by Meghna MehtaMay 18, 2020
The Taiwanese district of Da’an, which is famous for its neon-lit streets, colourful markets, upscale shopping areas, and the Taipei’s largest park, welcomes within its bustling urban fabric a ‘new inner sanctuary’ in the form of Kimpton Da An. A former residential plot turned hotel by Shanghai-based Neri&Hu, the project responds to the city’s vibrancy and cultural richness while simultaneously nurturing itself as a destination to pause and rest in the middle of the city.
A rustic façade featuring details in dark metal, offset by a milky-white background, welcomes visitors at the entrance. Walking inside the building, one first encounters a double height atrium that leads to the reception across the hall. The ground floor presents itself as an ambivert space with a mix of intimate and public areas. A sculpted ceiling with varying levels hosts below different pockets of seating, some cocooned and others around the centre of the hall for more informal conversations.
The interior walls are clad in polished white tiles that reference the common tiled facades found in the streets and alleys of Taipei. These walls feature curated openings that frame views of the outdoor terrace garden and filter optimal natural light to illuminate the interiors. While a palette of muted browns, greys and whites dominate the floor, walls and the furniture, the sculpted high/low ceiling puts on a vibrant hue.
The idea of the hotel being a sanctuary is best felt in the guest rooms. Reflecting the contemplative vibe, the designers innovatively use wooden partitions as thresholds to create in-between space. These insertions, which include built-in storage, seating, mesh covered windows and door openings, sectionalise spaces and create varying degrees of visual transparency.
In contrast to the meditative character of these rooms, the restaurant at Kimpton Da An is characterised by pops of colours, geometric patterns, and decorative detailing. The designers describe this space as ‘a celebration of the communal dining experience and as an extension to the rich street life culture of Taipei’. A wall lifted off the ground via wooden legs and punctured by a series of arched doorways separate different areas within the dining hall, which is a common typology in Asia. Wrapped in bright fluted tiles and adorned with metal work, the wall and the openings emulate the enfilade – a suite of rooms which is formally aligned with each other.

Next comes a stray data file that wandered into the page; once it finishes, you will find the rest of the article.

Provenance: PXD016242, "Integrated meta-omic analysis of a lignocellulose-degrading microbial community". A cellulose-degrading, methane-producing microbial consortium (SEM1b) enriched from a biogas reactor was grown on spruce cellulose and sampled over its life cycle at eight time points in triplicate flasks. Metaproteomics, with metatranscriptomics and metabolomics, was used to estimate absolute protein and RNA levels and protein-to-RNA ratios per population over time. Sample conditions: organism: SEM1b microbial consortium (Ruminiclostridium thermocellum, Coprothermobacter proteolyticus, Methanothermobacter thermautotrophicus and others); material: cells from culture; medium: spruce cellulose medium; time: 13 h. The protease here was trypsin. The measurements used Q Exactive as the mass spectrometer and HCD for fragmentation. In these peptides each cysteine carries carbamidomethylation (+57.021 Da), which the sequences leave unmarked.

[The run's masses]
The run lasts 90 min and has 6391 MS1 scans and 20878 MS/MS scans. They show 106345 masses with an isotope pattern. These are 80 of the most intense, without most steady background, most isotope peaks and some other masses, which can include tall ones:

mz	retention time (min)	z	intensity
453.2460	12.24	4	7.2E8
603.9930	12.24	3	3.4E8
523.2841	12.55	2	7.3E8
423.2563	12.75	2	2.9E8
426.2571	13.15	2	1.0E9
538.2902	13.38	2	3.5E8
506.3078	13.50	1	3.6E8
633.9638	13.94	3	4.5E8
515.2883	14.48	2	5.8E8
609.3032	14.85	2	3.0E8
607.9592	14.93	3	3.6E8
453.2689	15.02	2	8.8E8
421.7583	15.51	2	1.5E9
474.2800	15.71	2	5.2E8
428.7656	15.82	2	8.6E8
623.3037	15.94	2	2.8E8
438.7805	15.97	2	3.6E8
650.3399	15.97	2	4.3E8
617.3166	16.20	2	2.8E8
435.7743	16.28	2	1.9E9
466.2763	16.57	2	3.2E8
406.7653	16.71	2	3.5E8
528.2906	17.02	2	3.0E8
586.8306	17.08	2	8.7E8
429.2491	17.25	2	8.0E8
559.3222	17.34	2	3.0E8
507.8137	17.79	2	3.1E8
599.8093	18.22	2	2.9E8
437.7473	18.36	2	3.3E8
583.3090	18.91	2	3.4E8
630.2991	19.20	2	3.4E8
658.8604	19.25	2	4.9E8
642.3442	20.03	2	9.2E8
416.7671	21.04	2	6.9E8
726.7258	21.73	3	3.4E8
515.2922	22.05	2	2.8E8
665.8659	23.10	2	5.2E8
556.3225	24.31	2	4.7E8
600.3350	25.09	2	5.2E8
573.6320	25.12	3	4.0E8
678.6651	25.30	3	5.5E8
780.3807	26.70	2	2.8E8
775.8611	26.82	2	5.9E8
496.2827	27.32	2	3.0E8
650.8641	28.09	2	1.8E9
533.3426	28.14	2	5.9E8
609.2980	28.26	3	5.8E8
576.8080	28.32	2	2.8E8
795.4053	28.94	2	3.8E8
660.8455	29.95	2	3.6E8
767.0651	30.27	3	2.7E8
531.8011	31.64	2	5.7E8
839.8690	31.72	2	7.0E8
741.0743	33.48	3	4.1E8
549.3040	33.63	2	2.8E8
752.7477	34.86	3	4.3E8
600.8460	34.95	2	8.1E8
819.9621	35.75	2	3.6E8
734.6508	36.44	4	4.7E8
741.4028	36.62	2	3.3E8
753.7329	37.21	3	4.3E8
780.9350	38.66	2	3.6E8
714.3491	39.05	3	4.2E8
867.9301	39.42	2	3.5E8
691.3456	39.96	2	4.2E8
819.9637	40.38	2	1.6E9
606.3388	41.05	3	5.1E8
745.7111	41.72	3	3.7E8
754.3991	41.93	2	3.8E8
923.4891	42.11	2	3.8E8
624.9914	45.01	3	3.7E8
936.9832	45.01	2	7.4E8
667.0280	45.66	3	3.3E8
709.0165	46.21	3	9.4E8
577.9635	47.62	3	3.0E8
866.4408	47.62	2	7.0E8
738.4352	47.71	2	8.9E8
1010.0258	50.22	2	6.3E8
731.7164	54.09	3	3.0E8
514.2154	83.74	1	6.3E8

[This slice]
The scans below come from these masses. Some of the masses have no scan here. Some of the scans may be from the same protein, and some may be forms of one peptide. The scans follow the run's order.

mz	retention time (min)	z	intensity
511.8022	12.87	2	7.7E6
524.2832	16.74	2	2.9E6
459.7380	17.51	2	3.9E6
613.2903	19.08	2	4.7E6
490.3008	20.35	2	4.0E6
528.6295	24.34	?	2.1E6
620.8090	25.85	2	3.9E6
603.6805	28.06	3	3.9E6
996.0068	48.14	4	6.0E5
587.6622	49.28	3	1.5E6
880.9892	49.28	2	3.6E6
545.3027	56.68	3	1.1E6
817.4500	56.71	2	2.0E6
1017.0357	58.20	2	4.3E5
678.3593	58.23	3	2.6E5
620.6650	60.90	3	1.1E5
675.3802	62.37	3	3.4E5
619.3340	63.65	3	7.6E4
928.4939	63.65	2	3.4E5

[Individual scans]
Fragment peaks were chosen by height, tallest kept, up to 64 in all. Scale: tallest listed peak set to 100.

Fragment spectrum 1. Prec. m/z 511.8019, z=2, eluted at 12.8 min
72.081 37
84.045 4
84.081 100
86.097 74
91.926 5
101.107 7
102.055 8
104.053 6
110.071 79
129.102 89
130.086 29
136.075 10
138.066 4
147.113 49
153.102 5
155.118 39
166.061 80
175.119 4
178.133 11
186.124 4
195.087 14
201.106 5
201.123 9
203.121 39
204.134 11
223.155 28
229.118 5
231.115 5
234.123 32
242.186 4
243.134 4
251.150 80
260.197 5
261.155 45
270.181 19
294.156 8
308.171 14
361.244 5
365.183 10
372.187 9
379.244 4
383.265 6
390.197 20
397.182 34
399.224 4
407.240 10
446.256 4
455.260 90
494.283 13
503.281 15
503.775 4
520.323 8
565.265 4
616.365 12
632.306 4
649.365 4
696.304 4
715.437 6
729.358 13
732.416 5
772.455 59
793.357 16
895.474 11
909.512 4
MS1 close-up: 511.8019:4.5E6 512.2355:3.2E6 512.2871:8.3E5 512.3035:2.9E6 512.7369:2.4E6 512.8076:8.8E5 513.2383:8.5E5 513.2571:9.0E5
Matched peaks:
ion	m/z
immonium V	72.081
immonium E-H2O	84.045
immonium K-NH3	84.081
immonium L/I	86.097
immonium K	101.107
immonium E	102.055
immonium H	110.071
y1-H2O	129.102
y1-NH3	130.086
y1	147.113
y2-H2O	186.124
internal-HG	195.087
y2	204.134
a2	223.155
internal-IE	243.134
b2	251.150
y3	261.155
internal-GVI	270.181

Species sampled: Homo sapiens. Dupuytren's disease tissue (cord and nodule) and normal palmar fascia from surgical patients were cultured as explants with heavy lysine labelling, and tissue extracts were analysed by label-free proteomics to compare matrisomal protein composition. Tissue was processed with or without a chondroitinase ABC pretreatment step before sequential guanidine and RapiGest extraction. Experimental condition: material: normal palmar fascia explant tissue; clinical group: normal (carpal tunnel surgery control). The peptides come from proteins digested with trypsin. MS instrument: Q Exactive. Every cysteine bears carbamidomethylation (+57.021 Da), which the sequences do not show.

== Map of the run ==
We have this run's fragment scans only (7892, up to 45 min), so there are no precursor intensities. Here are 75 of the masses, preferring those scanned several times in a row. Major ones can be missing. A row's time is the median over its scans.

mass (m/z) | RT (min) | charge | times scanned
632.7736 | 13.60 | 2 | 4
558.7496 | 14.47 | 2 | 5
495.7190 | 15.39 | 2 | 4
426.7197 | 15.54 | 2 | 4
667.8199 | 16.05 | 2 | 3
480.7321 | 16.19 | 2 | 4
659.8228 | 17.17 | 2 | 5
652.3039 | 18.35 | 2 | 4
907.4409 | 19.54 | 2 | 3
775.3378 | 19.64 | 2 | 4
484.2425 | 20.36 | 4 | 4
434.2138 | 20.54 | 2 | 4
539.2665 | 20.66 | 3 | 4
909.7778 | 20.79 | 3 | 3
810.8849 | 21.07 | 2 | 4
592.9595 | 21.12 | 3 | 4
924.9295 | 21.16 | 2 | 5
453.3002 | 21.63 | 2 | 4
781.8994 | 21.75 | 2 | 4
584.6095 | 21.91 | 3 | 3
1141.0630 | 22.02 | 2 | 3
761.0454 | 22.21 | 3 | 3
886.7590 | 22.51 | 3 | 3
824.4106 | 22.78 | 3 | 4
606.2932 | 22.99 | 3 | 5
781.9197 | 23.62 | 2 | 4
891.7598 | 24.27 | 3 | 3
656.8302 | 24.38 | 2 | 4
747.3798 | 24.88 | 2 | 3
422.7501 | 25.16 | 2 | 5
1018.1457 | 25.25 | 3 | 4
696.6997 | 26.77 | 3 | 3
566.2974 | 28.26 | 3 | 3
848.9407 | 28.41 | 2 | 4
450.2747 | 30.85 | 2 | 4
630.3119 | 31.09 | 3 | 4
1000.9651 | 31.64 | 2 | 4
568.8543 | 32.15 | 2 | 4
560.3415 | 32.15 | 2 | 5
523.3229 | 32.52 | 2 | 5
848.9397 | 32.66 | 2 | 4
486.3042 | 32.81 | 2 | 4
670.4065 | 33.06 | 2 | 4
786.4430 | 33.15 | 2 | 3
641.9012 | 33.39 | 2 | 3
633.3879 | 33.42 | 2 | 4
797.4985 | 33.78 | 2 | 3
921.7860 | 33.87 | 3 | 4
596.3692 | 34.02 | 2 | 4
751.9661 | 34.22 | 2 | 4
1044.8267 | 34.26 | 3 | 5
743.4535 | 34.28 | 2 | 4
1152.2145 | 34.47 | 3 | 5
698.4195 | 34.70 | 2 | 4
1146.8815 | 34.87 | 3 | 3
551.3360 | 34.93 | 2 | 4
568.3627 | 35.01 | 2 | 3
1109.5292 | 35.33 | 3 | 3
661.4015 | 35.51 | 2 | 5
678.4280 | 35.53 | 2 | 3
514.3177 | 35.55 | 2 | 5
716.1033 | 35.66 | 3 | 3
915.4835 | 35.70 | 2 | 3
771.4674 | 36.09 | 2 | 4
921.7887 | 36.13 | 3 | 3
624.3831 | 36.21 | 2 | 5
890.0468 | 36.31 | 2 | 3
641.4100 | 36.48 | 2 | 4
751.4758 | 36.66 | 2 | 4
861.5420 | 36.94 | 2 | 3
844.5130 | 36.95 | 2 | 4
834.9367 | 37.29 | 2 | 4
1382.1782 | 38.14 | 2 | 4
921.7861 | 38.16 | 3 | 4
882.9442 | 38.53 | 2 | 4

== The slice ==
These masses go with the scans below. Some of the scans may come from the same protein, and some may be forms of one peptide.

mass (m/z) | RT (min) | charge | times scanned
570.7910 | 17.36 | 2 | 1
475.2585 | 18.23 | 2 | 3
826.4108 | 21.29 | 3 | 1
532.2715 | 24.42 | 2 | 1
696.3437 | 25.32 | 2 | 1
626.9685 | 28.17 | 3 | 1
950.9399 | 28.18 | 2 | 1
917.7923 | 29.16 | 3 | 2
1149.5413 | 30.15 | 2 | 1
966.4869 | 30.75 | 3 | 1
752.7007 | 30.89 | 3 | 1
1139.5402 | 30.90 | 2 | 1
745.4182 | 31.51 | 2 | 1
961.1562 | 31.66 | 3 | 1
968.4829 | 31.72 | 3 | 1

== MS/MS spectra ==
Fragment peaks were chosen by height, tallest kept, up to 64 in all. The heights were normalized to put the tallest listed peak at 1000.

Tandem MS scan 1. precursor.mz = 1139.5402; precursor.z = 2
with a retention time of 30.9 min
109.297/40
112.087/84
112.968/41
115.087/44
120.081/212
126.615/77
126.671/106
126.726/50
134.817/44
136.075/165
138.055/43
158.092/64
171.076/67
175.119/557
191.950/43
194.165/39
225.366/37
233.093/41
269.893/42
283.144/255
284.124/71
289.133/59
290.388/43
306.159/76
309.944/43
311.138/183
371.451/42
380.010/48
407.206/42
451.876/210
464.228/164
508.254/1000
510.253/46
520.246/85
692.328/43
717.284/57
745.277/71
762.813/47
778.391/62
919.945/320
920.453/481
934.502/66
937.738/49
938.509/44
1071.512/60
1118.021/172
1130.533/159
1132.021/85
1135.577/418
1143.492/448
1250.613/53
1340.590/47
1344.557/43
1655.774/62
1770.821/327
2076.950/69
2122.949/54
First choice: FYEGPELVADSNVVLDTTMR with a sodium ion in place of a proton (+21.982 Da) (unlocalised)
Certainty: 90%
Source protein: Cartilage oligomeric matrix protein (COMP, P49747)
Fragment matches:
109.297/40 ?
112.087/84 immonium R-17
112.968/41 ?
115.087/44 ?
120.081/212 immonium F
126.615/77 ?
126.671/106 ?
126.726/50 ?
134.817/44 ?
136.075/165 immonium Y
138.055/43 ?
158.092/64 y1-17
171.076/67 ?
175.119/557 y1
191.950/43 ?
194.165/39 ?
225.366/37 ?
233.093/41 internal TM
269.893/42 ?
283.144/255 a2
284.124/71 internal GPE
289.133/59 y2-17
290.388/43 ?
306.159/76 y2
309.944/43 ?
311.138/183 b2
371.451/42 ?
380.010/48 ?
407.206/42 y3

“The challenge for Kimpton Da An was how to convert a residential building into hotel due to the idiosyncrasies of the plan. To work with the many variances across the room types, bespoke wooden millwork elements were strategically tailored to each room to create various functions catering to the guests’ needs,” explains the studio.
The use of multiple scales in a single space as well as the choice of material and details demonstrate a pared down simplicity and bespoke character. The 8000 sqm building not only aligns with the cultural values of its context but also results in a minimal and contemporary approach to the hotel in which, as the designers rightly put it, ‘every aspect reflects the guiding concept of the “inner sanctuary”’.